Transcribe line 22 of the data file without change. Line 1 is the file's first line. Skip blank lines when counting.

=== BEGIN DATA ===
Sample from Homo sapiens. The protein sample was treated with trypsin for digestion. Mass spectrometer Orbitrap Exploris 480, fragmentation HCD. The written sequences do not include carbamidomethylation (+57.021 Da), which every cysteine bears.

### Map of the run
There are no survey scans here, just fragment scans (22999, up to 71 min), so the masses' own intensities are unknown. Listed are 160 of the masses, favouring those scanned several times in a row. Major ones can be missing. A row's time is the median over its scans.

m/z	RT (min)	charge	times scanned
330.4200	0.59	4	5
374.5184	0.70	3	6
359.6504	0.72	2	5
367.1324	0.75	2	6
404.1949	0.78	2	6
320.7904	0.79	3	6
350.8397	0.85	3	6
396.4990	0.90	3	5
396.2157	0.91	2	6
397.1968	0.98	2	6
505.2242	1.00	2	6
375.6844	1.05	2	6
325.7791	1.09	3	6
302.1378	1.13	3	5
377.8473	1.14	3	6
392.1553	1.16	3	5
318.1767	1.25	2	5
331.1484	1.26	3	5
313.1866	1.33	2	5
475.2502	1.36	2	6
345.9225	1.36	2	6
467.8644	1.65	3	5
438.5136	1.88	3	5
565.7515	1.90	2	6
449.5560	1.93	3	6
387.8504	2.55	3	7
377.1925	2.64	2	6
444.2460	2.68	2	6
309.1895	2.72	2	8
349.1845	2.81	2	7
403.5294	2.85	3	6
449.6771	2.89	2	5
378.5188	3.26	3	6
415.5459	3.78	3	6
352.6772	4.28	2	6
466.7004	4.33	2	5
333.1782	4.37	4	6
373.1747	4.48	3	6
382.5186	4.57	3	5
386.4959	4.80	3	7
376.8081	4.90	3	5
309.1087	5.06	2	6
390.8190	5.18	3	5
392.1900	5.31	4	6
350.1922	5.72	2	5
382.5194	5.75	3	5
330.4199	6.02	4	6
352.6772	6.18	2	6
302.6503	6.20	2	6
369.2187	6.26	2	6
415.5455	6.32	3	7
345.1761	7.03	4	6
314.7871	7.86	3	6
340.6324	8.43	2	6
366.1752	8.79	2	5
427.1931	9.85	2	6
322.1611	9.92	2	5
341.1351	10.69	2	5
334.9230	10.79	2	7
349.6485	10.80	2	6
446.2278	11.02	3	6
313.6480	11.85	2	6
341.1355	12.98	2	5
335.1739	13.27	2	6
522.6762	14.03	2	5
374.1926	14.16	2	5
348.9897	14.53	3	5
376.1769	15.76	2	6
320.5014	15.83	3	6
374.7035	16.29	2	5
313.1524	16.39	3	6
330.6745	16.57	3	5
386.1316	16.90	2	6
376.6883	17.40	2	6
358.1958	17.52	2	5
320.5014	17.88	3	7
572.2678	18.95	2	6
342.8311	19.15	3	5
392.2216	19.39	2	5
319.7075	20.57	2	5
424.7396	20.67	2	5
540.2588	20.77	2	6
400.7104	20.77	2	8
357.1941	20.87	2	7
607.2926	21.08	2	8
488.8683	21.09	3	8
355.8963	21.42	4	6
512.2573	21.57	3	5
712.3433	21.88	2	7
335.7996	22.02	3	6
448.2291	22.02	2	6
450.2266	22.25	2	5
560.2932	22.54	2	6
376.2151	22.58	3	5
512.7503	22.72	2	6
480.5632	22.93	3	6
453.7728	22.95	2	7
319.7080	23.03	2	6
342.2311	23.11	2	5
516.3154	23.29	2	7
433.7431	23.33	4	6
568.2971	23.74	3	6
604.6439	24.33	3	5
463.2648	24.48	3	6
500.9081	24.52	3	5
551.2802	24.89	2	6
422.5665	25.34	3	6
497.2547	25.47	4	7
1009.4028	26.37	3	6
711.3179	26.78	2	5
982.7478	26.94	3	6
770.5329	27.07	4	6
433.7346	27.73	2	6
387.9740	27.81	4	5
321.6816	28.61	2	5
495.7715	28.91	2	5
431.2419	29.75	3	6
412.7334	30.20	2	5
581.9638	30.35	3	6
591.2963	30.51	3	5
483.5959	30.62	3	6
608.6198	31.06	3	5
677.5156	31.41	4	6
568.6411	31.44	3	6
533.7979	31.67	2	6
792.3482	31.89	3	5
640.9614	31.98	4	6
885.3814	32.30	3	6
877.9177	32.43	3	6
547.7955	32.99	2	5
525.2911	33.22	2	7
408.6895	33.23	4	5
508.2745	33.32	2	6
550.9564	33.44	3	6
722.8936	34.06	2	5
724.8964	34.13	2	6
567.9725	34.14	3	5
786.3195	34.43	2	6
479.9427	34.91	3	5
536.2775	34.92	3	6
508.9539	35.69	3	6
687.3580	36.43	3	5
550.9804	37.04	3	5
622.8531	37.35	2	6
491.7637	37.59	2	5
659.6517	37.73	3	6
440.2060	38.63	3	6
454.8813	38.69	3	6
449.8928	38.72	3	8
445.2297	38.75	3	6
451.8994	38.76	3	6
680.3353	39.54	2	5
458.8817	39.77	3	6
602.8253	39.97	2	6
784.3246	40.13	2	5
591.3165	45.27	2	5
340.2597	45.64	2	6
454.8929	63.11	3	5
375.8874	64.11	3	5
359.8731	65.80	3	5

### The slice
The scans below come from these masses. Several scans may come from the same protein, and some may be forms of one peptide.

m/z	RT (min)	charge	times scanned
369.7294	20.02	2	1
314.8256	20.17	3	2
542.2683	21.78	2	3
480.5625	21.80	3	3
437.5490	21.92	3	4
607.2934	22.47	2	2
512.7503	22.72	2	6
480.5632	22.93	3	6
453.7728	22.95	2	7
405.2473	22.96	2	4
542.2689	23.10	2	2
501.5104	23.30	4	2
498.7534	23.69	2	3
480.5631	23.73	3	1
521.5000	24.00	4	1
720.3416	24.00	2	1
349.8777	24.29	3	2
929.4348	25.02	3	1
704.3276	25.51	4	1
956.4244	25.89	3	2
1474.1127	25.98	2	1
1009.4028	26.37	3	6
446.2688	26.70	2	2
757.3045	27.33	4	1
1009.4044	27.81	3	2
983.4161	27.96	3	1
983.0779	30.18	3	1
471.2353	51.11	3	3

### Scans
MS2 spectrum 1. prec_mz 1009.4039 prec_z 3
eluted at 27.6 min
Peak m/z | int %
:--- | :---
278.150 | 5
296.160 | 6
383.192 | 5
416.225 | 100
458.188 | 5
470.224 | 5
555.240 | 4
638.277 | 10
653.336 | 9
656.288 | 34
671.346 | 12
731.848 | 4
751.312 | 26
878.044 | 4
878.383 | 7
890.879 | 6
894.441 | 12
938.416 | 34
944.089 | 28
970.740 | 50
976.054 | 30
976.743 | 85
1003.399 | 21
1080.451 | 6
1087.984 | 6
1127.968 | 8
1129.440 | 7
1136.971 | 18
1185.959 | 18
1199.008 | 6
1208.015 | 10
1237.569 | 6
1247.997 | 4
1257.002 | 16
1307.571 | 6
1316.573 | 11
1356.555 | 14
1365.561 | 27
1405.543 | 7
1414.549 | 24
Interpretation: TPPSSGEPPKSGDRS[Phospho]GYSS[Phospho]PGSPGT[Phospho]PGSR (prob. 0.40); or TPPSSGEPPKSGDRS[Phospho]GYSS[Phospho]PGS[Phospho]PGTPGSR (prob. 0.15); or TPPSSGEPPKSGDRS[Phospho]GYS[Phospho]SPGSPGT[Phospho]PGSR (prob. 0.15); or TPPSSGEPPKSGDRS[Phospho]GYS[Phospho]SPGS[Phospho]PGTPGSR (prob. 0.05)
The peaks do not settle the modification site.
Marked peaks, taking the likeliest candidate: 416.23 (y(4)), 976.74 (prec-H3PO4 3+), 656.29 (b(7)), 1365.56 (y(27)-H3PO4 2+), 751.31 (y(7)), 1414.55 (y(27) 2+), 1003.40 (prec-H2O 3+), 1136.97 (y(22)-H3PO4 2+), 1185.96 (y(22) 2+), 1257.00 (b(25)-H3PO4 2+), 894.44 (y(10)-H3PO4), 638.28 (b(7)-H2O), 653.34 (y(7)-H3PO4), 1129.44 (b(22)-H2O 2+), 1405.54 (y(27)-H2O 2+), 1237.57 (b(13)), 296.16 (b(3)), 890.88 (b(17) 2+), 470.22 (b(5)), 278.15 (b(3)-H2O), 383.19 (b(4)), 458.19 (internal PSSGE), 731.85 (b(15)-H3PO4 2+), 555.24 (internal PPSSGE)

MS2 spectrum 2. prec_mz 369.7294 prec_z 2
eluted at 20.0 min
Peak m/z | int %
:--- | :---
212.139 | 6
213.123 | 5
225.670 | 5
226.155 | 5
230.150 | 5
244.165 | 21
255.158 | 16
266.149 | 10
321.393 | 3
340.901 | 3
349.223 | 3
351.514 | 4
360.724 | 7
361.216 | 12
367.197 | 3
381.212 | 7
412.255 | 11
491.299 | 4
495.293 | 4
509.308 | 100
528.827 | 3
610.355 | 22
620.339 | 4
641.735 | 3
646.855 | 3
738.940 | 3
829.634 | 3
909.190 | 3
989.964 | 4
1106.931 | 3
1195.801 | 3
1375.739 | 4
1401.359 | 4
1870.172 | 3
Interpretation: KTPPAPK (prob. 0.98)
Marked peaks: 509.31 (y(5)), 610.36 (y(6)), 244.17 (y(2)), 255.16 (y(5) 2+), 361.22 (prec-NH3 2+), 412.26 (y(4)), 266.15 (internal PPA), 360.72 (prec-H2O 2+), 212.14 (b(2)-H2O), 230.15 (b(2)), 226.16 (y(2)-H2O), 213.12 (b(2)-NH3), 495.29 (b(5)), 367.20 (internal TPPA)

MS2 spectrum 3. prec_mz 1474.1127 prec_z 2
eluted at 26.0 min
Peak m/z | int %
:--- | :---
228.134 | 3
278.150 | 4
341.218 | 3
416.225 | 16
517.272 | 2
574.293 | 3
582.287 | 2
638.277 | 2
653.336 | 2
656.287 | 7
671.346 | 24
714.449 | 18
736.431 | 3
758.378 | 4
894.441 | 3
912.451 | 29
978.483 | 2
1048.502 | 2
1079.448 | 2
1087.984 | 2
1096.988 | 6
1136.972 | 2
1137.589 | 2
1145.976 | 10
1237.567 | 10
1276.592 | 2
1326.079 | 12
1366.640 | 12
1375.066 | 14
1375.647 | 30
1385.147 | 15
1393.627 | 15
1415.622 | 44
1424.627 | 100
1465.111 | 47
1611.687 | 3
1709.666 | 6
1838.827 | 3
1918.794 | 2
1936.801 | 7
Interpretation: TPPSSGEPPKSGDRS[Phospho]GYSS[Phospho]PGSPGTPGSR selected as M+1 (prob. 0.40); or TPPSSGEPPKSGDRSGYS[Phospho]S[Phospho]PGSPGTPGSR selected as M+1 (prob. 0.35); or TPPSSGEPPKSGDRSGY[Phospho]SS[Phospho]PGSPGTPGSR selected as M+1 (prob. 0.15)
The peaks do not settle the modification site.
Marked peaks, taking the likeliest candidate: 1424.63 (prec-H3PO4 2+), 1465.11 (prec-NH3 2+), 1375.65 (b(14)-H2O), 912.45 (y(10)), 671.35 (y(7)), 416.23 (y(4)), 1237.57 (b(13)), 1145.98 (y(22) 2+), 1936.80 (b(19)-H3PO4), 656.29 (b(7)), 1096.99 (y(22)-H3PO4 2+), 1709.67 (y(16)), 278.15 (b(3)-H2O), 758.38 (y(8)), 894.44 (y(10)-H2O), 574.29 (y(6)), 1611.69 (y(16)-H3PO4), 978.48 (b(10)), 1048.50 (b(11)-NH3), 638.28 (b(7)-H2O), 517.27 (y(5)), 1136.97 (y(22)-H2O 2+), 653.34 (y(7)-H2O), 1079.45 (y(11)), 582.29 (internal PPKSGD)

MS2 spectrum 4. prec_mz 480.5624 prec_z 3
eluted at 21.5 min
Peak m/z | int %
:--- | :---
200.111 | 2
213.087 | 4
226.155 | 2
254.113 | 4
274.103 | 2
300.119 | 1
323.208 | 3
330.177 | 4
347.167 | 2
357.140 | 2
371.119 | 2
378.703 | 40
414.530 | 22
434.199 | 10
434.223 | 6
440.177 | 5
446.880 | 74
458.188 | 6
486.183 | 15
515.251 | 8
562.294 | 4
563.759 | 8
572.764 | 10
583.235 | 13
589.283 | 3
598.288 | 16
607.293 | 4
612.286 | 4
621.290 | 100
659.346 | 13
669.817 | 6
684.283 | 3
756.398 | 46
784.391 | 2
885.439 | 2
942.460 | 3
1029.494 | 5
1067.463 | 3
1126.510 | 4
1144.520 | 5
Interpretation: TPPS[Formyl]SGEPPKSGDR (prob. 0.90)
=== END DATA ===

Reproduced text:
331.1484	1.26	3	5